PCRG’s Community Development Awards recognize outstanding achievement in the revitalization of urban neighborhoods in Greater Pittsburgh. Any project or program that creates a positive, lasting impact on the physical, social, or cultural fabric of a community is eligible for an award. Examples of eligible projects include community plans, neighborhood-based real estate development, greening and community gardens, and effective community organizing strategies. Any project that restores, preserves, or redevelops a neighborhood is eligible. Nominated projects can be in any phase of completion.
2014 Community Development Award Recipients
Homegrown: Phipps Edible Garden Program
Launched in 2013 to increase access to fresh produce, promote better food choices, and improve the overall health of families and children in Pittsburgh’s underserved neighborhoods, Homegrown is Phipps Conservatory and Botanical Gardens’ new edible garden outreach program. Homegrown fulfills its goals by installing raised bed vegetable gardens at households in underserved neighborhoods, providing mentorship and resources, and creating a positive and lasting impact on our local communities, one garden at a time. Most importantly, Homegrown trains participants in their first year to become mentors to new participants the following year, building a network of support that will help ensure the program’s long-term success.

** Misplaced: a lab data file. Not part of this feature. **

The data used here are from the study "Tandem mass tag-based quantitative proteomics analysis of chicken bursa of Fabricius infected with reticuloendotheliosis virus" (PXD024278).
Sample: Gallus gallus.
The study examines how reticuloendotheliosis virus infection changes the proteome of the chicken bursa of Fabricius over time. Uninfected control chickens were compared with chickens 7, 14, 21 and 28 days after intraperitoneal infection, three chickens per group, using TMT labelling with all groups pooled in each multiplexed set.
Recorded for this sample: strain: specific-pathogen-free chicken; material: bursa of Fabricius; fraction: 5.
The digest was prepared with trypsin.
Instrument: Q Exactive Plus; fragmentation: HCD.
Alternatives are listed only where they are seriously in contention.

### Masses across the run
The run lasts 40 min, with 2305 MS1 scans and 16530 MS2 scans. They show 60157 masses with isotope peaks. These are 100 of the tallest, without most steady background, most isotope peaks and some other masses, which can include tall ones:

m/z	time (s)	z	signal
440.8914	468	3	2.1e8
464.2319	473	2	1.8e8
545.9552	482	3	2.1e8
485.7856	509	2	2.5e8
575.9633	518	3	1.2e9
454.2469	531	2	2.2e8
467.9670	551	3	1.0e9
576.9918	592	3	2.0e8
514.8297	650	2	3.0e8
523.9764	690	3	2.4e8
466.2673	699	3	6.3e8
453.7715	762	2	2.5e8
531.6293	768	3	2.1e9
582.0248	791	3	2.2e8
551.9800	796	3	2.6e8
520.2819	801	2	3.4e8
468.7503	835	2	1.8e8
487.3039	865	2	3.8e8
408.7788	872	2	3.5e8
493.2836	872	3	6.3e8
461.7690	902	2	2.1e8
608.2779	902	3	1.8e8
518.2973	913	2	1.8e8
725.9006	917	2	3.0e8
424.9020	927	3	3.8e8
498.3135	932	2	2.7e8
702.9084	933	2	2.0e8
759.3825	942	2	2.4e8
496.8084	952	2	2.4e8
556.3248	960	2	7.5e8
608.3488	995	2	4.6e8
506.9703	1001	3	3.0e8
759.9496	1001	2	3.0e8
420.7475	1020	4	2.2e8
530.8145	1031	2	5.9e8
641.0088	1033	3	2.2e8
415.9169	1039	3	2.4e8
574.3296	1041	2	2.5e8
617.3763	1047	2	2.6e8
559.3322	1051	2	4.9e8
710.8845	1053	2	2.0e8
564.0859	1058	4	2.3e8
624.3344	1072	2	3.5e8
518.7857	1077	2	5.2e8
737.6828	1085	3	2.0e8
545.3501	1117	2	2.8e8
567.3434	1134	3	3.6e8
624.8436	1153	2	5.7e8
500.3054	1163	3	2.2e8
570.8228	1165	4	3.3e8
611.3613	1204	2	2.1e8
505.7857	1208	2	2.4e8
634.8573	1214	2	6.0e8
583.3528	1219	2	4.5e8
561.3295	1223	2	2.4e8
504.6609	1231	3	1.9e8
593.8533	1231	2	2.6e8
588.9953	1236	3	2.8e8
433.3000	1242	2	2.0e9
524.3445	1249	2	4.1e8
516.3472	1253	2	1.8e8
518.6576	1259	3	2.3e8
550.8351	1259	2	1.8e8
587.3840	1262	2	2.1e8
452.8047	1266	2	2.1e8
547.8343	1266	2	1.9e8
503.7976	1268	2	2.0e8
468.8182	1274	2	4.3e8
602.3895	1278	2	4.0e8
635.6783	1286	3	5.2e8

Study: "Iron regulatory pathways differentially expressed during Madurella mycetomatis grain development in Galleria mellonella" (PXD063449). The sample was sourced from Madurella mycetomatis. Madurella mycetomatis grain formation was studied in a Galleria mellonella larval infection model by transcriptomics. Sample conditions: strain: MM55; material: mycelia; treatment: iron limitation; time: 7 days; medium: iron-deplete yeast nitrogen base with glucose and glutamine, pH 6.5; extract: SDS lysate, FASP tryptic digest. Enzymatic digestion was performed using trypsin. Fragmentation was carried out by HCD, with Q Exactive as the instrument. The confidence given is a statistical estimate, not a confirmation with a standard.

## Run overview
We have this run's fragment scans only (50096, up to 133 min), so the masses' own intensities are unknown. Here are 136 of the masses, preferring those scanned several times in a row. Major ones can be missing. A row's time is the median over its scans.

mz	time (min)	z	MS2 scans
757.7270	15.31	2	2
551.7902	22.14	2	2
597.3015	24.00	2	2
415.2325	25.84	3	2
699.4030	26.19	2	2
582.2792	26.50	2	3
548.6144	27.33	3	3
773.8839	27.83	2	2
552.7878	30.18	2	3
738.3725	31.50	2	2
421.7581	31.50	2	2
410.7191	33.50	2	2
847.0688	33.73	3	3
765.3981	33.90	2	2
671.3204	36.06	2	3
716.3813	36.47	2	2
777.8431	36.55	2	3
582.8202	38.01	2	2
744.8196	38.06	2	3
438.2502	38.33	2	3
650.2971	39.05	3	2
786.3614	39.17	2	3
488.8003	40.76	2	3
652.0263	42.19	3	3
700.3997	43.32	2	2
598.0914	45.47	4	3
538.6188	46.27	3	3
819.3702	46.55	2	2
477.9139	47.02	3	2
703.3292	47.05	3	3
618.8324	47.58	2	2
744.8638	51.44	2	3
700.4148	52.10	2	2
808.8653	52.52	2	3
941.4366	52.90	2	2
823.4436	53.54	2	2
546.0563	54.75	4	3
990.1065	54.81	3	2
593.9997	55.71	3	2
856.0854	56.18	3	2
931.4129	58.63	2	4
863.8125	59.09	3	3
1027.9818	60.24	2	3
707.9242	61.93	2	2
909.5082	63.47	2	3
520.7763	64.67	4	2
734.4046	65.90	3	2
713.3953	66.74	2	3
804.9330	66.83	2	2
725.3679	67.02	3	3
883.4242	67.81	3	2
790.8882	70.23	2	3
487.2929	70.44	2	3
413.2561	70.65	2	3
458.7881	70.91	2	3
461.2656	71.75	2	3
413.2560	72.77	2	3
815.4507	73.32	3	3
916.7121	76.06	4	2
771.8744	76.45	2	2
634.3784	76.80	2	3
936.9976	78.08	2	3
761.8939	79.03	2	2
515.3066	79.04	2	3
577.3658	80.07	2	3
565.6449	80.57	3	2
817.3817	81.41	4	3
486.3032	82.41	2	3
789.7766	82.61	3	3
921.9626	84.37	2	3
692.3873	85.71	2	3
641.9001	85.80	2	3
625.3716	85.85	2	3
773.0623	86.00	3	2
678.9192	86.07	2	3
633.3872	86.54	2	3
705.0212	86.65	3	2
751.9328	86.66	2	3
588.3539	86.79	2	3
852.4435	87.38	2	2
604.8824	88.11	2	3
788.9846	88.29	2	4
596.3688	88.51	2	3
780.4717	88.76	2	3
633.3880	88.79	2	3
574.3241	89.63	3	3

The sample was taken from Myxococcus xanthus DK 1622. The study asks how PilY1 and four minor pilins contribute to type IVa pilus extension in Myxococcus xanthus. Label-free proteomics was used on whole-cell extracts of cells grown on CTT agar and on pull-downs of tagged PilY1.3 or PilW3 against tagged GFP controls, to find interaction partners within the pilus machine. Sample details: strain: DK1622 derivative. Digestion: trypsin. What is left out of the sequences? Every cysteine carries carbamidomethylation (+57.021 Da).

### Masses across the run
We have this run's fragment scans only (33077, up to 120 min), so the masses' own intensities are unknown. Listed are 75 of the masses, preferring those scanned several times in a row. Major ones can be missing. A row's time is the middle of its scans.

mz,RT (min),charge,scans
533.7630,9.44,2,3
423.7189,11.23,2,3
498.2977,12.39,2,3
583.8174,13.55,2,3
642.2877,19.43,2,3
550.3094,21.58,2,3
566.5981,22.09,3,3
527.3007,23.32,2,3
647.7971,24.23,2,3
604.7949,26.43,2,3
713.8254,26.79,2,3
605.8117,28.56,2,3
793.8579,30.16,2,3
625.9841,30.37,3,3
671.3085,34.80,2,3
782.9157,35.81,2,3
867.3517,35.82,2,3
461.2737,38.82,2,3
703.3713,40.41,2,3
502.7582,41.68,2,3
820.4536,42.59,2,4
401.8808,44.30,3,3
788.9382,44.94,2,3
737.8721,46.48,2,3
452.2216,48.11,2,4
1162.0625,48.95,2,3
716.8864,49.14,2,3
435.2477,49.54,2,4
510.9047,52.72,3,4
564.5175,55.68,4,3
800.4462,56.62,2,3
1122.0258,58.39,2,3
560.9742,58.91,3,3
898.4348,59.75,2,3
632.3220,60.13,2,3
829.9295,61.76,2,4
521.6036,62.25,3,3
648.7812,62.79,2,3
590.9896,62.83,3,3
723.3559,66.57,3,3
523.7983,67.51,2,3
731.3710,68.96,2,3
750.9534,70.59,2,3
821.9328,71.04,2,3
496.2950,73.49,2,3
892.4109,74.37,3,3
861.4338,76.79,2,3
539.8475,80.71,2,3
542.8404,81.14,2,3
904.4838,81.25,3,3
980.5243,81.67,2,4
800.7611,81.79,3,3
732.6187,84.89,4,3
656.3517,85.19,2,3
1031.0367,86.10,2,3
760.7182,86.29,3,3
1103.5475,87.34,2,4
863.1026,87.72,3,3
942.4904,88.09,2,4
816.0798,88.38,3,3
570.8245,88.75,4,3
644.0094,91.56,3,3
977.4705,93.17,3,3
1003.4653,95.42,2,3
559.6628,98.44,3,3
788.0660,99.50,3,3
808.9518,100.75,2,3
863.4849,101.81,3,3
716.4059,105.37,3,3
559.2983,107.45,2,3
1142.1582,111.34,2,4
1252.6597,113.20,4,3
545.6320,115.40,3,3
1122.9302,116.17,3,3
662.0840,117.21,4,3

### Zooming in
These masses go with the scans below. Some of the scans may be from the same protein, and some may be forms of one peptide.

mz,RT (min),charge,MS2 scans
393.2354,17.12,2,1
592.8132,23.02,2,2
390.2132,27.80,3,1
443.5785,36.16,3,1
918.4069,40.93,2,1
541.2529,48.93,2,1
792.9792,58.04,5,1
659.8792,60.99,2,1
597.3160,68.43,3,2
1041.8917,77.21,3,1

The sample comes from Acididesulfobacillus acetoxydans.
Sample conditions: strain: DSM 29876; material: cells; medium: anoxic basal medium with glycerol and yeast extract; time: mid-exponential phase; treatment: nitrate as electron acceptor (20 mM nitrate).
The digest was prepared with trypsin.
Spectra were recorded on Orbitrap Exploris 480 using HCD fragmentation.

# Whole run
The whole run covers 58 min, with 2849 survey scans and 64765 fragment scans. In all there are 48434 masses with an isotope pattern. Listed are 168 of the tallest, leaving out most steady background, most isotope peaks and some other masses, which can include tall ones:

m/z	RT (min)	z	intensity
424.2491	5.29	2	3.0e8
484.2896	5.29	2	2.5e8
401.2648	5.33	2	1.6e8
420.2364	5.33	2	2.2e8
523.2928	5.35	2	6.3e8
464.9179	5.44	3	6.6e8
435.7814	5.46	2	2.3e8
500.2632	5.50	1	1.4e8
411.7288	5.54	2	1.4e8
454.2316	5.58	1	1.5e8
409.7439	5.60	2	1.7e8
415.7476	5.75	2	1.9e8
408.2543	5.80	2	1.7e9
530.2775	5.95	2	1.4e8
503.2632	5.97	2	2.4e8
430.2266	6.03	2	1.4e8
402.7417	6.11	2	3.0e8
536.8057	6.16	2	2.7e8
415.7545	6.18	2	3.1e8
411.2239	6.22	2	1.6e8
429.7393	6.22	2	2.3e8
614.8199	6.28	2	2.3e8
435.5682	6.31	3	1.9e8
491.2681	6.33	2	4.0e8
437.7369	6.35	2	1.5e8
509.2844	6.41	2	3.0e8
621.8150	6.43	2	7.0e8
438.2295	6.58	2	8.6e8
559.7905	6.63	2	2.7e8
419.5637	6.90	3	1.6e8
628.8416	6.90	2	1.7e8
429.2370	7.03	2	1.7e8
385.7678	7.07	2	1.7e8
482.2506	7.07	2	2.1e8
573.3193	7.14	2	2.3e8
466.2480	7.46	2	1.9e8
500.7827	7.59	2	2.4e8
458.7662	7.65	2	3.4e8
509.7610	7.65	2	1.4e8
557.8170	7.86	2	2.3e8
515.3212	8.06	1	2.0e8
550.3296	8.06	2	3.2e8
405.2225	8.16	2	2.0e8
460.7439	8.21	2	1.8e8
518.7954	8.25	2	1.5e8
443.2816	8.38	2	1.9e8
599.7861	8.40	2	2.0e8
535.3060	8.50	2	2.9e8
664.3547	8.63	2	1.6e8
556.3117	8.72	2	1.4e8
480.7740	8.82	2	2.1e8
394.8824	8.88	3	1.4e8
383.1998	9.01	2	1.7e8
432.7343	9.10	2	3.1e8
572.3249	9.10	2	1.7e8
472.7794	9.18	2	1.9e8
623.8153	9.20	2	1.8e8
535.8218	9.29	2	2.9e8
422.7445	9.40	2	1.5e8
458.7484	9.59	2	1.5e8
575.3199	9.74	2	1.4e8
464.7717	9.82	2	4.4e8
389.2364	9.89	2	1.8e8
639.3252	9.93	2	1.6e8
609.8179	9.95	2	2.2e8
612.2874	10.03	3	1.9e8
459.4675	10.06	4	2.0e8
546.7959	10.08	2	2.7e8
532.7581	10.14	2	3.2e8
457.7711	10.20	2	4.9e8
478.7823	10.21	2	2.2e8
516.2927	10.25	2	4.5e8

Ballfield Farm is a neighborhood project that collectively grows organic food in Pittsburgh’s Perry South neighborhood. In 2008, Mark and Courtney Williams, then staff at The Pittsburgh Project, led an effort to transform an abandoned, overgrown baseball field into a small urban farm that produces fruit, vegetables, and herbs. Seven years later, the farm is now a completely volunteer-run effort, led by a leadership team including Charles Chapman, Dawn Cicchini, Gavin Deming, Carol Gonzalez, Andy Moore, and Mark and Courtney Williams. Unlike many community gardens where members have individual plots they maintain amongst other plots, Ballfield Farm’s members work cooperatively to tend to the whole growing space, enabling them to share in the entire harvest, providing a bounty of fresh food for their own families as well as neighbors in need. As of April 2014, more than 30 households participate in this community-building venture.